Can we keep the Phoenix Trolley Museum from going the way of the Phoenix History Museum?
We may soon find out whether Phoenix has the capacity to save its home-grown cultural institutions for itself, or if it will allow yet another unique opportunity to enrich its quality of life to fall away.
The Arizona Street Railway Museum, which has been using the name Phoenix Trolley Museum (PTM) to avoid confusion with another museum, has been going for 40 years in its Central Avenue location on the north edge of Hance Park. Like a lot of small museums, it hit the doldrums a few years back, and today few people seem to be aware that it’s there.
PTM has one unique asset that speaks volumes about the history of Phoenix: Car 116, an original Phoenix streetcar that survived the “great car-barn fire” of 1947. It’s a beautiful machine, restored for the most part. They even had it running a few years back, rolling out of its shed on a couple hundred feet of track and then back in. Maybe not much of a ride, but it moved, and was a living, breathing example of another era that recent transplants to our auto-centric valley find incredible: Phoenix had streetcars?
This is an important facet of our history, because it says so much about Phoenix and how ended up the way it did. Here are the Cliff’s Notes: Greedy land barons come in to develop in a new desert town. They invest in lots of urban infrastructure, like utilities and streets, and also a streetcar system. The new streetcar lines drive development patterns for fifty years. Autos are invented, and sprawl results as middle-class and better people stop taking streetcars in order to buy a house in the ‘burbs. The streetcar system is not properly maintained, and most of the rolling stock is consumed in a “suspicious” car barn fire. City fathers abandon streetcars in favor of more-flexible busses. The overhead wires and tracks in the streets are incrementally removed and paved over until little trace remains. (Tracks are revealed as cracks in certain streets, if you know where to look.)
The streetcar story touches on dozens of other important and interesting themes in Phoenix history. How did Winnie Ruth Judd get to the train station with her bloody suitcase? Why are there old grocery buildings in the middle of neighborhoods, away from the main streets? Why did the state fairgrounds get its own trolley line, and why is Grand Avenue at that angle?
Historic streetcars are under attack once again, this time being pushed aside for redevelopment of Hance Park. The museum was not included in the Hance Park Master Plan, because it was deemed insufficiently “active” to anchor the important node where Central Avenue crosses over the park. As of January, 2016, the museum has been told by city officials (who hold the land lease) to start making plans to clear out. They suggested September 2017 as being a good date to plan for.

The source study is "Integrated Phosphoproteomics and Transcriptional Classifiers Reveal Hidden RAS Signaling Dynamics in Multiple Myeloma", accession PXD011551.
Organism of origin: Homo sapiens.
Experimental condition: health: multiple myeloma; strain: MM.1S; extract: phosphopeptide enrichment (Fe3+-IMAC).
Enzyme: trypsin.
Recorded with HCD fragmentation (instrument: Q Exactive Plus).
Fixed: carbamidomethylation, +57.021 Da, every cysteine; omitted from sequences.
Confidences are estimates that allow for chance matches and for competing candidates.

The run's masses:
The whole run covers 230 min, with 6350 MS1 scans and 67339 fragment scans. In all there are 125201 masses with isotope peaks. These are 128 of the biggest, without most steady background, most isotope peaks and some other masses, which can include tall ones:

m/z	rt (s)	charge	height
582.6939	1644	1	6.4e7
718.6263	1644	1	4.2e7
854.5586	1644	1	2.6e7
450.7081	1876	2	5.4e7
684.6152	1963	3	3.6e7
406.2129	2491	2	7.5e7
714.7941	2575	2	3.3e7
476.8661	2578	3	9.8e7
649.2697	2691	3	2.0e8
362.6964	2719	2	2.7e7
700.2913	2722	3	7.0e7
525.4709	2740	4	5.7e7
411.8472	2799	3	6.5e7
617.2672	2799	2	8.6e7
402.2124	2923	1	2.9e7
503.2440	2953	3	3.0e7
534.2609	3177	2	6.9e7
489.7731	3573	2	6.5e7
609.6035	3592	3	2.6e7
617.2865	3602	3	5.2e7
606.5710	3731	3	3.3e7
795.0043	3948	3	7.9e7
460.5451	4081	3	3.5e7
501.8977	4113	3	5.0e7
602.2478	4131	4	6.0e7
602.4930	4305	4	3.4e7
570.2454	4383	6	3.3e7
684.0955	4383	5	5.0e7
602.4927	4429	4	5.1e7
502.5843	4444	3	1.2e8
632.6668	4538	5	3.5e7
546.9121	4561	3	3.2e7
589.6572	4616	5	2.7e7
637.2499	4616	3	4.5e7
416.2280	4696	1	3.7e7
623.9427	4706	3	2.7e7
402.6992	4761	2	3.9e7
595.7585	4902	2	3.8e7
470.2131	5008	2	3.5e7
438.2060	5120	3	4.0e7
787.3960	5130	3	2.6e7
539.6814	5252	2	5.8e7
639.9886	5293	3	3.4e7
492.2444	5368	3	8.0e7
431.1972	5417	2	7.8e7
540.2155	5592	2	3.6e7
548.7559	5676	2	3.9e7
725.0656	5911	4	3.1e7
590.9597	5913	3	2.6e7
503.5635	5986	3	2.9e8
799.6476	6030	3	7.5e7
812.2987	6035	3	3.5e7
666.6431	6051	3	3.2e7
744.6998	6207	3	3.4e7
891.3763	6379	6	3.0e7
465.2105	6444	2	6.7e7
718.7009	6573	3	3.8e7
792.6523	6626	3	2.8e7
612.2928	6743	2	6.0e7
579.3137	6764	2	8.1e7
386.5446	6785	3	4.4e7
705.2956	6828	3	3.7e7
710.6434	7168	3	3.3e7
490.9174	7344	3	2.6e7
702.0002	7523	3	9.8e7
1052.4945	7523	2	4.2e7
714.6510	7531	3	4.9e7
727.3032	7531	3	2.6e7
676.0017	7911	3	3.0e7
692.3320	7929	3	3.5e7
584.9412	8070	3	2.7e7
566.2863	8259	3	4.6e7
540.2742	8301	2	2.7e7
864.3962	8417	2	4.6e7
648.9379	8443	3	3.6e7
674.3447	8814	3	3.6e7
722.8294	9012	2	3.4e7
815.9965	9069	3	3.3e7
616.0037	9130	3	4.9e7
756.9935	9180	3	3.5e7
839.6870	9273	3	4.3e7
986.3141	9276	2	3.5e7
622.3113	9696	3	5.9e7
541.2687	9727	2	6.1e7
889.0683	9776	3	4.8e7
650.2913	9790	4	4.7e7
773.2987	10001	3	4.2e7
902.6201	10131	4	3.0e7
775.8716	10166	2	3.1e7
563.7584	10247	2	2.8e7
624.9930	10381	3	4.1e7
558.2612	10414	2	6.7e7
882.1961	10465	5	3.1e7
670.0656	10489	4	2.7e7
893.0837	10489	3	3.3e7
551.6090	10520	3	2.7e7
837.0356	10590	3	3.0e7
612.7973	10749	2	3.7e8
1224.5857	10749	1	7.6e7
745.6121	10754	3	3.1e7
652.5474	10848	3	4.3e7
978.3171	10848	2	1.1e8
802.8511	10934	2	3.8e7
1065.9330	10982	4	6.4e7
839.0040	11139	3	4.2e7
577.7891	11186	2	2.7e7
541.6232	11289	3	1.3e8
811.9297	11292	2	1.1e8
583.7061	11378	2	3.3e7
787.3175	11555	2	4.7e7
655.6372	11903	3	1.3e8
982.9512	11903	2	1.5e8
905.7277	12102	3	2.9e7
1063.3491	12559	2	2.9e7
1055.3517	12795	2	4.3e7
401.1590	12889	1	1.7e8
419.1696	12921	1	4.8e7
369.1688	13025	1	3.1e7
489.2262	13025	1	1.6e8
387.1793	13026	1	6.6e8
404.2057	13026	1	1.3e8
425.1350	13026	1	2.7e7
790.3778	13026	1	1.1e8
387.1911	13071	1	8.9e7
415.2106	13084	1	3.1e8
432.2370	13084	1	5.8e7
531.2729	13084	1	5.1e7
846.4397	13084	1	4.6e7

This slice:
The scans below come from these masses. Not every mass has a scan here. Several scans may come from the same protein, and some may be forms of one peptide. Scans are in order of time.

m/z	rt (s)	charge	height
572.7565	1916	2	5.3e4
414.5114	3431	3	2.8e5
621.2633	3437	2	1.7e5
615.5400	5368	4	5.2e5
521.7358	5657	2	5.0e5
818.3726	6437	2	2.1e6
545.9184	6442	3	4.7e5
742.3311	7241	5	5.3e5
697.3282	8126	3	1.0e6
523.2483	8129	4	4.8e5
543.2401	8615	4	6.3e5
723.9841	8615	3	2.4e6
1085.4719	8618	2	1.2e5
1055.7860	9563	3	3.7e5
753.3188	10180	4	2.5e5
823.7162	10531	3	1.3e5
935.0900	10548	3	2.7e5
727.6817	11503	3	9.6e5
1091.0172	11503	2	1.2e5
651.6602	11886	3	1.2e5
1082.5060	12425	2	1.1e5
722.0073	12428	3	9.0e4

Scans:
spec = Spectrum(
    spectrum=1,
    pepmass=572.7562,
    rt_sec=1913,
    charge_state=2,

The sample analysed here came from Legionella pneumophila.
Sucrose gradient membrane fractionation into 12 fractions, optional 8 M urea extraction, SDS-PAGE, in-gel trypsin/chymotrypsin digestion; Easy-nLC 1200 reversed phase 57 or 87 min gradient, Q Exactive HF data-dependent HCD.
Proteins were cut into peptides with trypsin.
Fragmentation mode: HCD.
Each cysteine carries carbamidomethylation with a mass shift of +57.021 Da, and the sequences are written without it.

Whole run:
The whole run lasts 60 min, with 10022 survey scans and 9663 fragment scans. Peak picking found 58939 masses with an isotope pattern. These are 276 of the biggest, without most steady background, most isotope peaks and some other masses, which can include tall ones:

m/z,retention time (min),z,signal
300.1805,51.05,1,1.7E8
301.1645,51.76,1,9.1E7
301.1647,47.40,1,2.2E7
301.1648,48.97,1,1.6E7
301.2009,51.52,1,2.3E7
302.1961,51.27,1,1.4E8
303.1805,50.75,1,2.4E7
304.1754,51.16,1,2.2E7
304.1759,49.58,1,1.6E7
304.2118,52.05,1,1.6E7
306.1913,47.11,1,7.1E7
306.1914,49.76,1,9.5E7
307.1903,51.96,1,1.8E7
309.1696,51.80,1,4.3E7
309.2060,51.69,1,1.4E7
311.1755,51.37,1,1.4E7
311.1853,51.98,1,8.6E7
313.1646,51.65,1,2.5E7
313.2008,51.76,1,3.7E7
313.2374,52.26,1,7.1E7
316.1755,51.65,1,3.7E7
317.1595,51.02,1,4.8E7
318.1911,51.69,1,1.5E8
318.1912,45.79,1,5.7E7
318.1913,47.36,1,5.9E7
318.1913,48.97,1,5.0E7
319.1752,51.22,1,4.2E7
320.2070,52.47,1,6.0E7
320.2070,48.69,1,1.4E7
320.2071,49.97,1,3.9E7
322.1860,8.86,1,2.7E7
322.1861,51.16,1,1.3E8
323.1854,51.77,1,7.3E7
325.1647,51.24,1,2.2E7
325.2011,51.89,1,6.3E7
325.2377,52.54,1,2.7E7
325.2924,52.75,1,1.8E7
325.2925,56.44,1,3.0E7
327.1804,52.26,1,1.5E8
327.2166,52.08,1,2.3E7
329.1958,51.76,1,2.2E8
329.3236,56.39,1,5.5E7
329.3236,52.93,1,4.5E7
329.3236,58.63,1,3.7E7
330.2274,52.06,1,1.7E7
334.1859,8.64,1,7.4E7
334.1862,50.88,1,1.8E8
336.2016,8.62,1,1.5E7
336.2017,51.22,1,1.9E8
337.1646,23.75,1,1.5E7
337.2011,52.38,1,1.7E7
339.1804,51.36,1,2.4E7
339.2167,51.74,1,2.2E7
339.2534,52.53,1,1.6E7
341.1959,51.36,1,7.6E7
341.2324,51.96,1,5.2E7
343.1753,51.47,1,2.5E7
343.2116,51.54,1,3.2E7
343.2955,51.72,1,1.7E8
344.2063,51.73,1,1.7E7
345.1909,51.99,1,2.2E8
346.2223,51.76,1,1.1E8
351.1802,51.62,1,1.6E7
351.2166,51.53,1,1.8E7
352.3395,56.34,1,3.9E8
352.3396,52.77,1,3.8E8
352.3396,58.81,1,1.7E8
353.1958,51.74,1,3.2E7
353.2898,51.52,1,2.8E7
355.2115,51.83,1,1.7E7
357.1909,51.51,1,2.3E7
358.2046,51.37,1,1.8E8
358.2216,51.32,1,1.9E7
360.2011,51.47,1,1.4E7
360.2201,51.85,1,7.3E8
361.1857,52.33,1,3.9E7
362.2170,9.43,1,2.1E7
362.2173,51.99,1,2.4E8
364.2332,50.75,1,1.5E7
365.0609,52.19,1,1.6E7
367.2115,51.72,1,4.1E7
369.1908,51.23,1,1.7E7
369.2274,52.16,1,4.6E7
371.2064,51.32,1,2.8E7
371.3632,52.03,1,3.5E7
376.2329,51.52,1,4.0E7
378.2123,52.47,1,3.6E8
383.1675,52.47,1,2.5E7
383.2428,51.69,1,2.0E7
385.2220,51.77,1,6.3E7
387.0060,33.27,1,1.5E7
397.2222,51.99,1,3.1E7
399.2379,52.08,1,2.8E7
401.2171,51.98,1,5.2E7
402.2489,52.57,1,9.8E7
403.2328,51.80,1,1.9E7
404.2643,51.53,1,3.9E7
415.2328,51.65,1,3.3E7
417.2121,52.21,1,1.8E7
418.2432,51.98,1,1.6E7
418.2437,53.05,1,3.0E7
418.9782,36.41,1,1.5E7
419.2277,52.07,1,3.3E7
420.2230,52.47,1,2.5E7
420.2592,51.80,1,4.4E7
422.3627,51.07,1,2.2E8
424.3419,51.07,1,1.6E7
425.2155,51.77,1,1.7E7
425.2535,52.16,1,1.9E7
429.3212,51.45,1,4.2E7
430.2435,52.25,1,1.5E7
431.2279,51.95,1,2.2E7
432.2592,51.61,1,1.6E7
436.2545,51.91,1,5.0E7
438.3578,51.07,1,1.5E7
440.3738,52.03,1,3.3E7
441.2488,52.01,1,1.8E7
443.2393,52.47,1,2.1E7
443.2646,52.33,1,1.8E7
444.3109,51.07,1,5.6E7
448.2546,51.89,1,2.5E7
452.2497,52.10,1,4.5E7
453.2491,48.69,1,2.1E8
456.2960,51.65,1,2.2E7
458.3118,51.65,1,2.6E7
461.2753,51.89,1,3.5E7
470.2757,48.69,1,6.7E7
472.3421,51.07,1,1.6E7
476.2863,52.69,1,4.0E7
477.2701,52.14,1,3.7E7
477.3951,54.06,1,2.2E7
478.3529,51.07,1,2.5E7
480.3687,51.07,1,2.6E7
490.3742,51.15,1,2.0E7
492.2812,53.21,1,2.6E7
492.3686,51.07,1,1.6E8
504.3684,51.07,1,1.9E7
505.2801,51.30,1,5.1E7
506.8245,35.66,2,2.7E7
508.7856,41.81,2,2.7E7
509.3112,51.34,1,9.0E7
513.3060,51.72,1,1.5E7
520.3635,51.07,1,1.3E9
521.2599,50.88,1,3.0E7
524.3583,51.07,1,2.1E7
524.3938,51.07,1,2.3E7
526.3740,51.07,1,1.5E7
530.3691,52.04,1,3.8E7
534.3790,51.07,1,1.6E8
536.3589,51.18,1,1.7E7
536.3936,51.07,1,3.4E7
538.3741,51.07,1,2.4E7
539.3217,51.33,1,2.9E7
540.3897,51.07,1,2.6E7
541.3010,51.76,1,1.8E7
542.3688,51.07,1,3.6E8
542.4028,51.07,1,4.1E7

So the Trolley Museum must move. While this puts PTM in peril, it is also an opportunity to make something great for downtown Phoenix. The Trolley Museum and Car 116 is an incredible untapped asset. With an overhaul of the electric motors, the trolley car can run again. We just have to find the right place to put the museum and some tracks, and raise the money to do it.
In response to the city pressure, PTM has adopted a three-year relocation plan. No word yet from the city as to whether they will be given the additional two years. There is a path to salvation, although rutted and potholed. But the process is beyond what the museum of today can achieve without help.
You see, PTM has never really been organizationally functional since the departure of its founder, Larry Fleming, some years ago. The long-time members of the Board of Directors are mostly retirees, as are most of the 30-person general membership. They have little experience in, or energy for, actually running a small museum and in all that should come with it – organizing regular activities, volunteer docents, fundraising, publicity, etc.
What is really needed now is a groundswell of support. The residents and proponents of downtown Phoenix should adopt the Trolley Museum. It needs to be their museum. It needs to have a broader spectrum of members, young to old, united by their excitement in bringing a working historic trolley car to their streets, and in creating a new vision for a museum that celebrates the history of Phoenix and its streetcar system.
The Phoenix Trolley Museum is just kicking off the relocation effort. The first steps are to increase their membership, involve the downtown community in the plan, and reinvigorate the Board of Directors. This will start with the election of new Directors at their annual meeting on March 5. (Interested parties should contact the museum.)
In March and April, the Museum plans a series of public planning workshops to envision what, and where, the new museum can be. Participation of the community will be crucial to breaking out of a 40-year-old shell and emerging as a fledgling, but active, part of the downtown scene.
The author is a Board Member of the Phoenix Trolley Museum and the Grand Avenue Rail Project.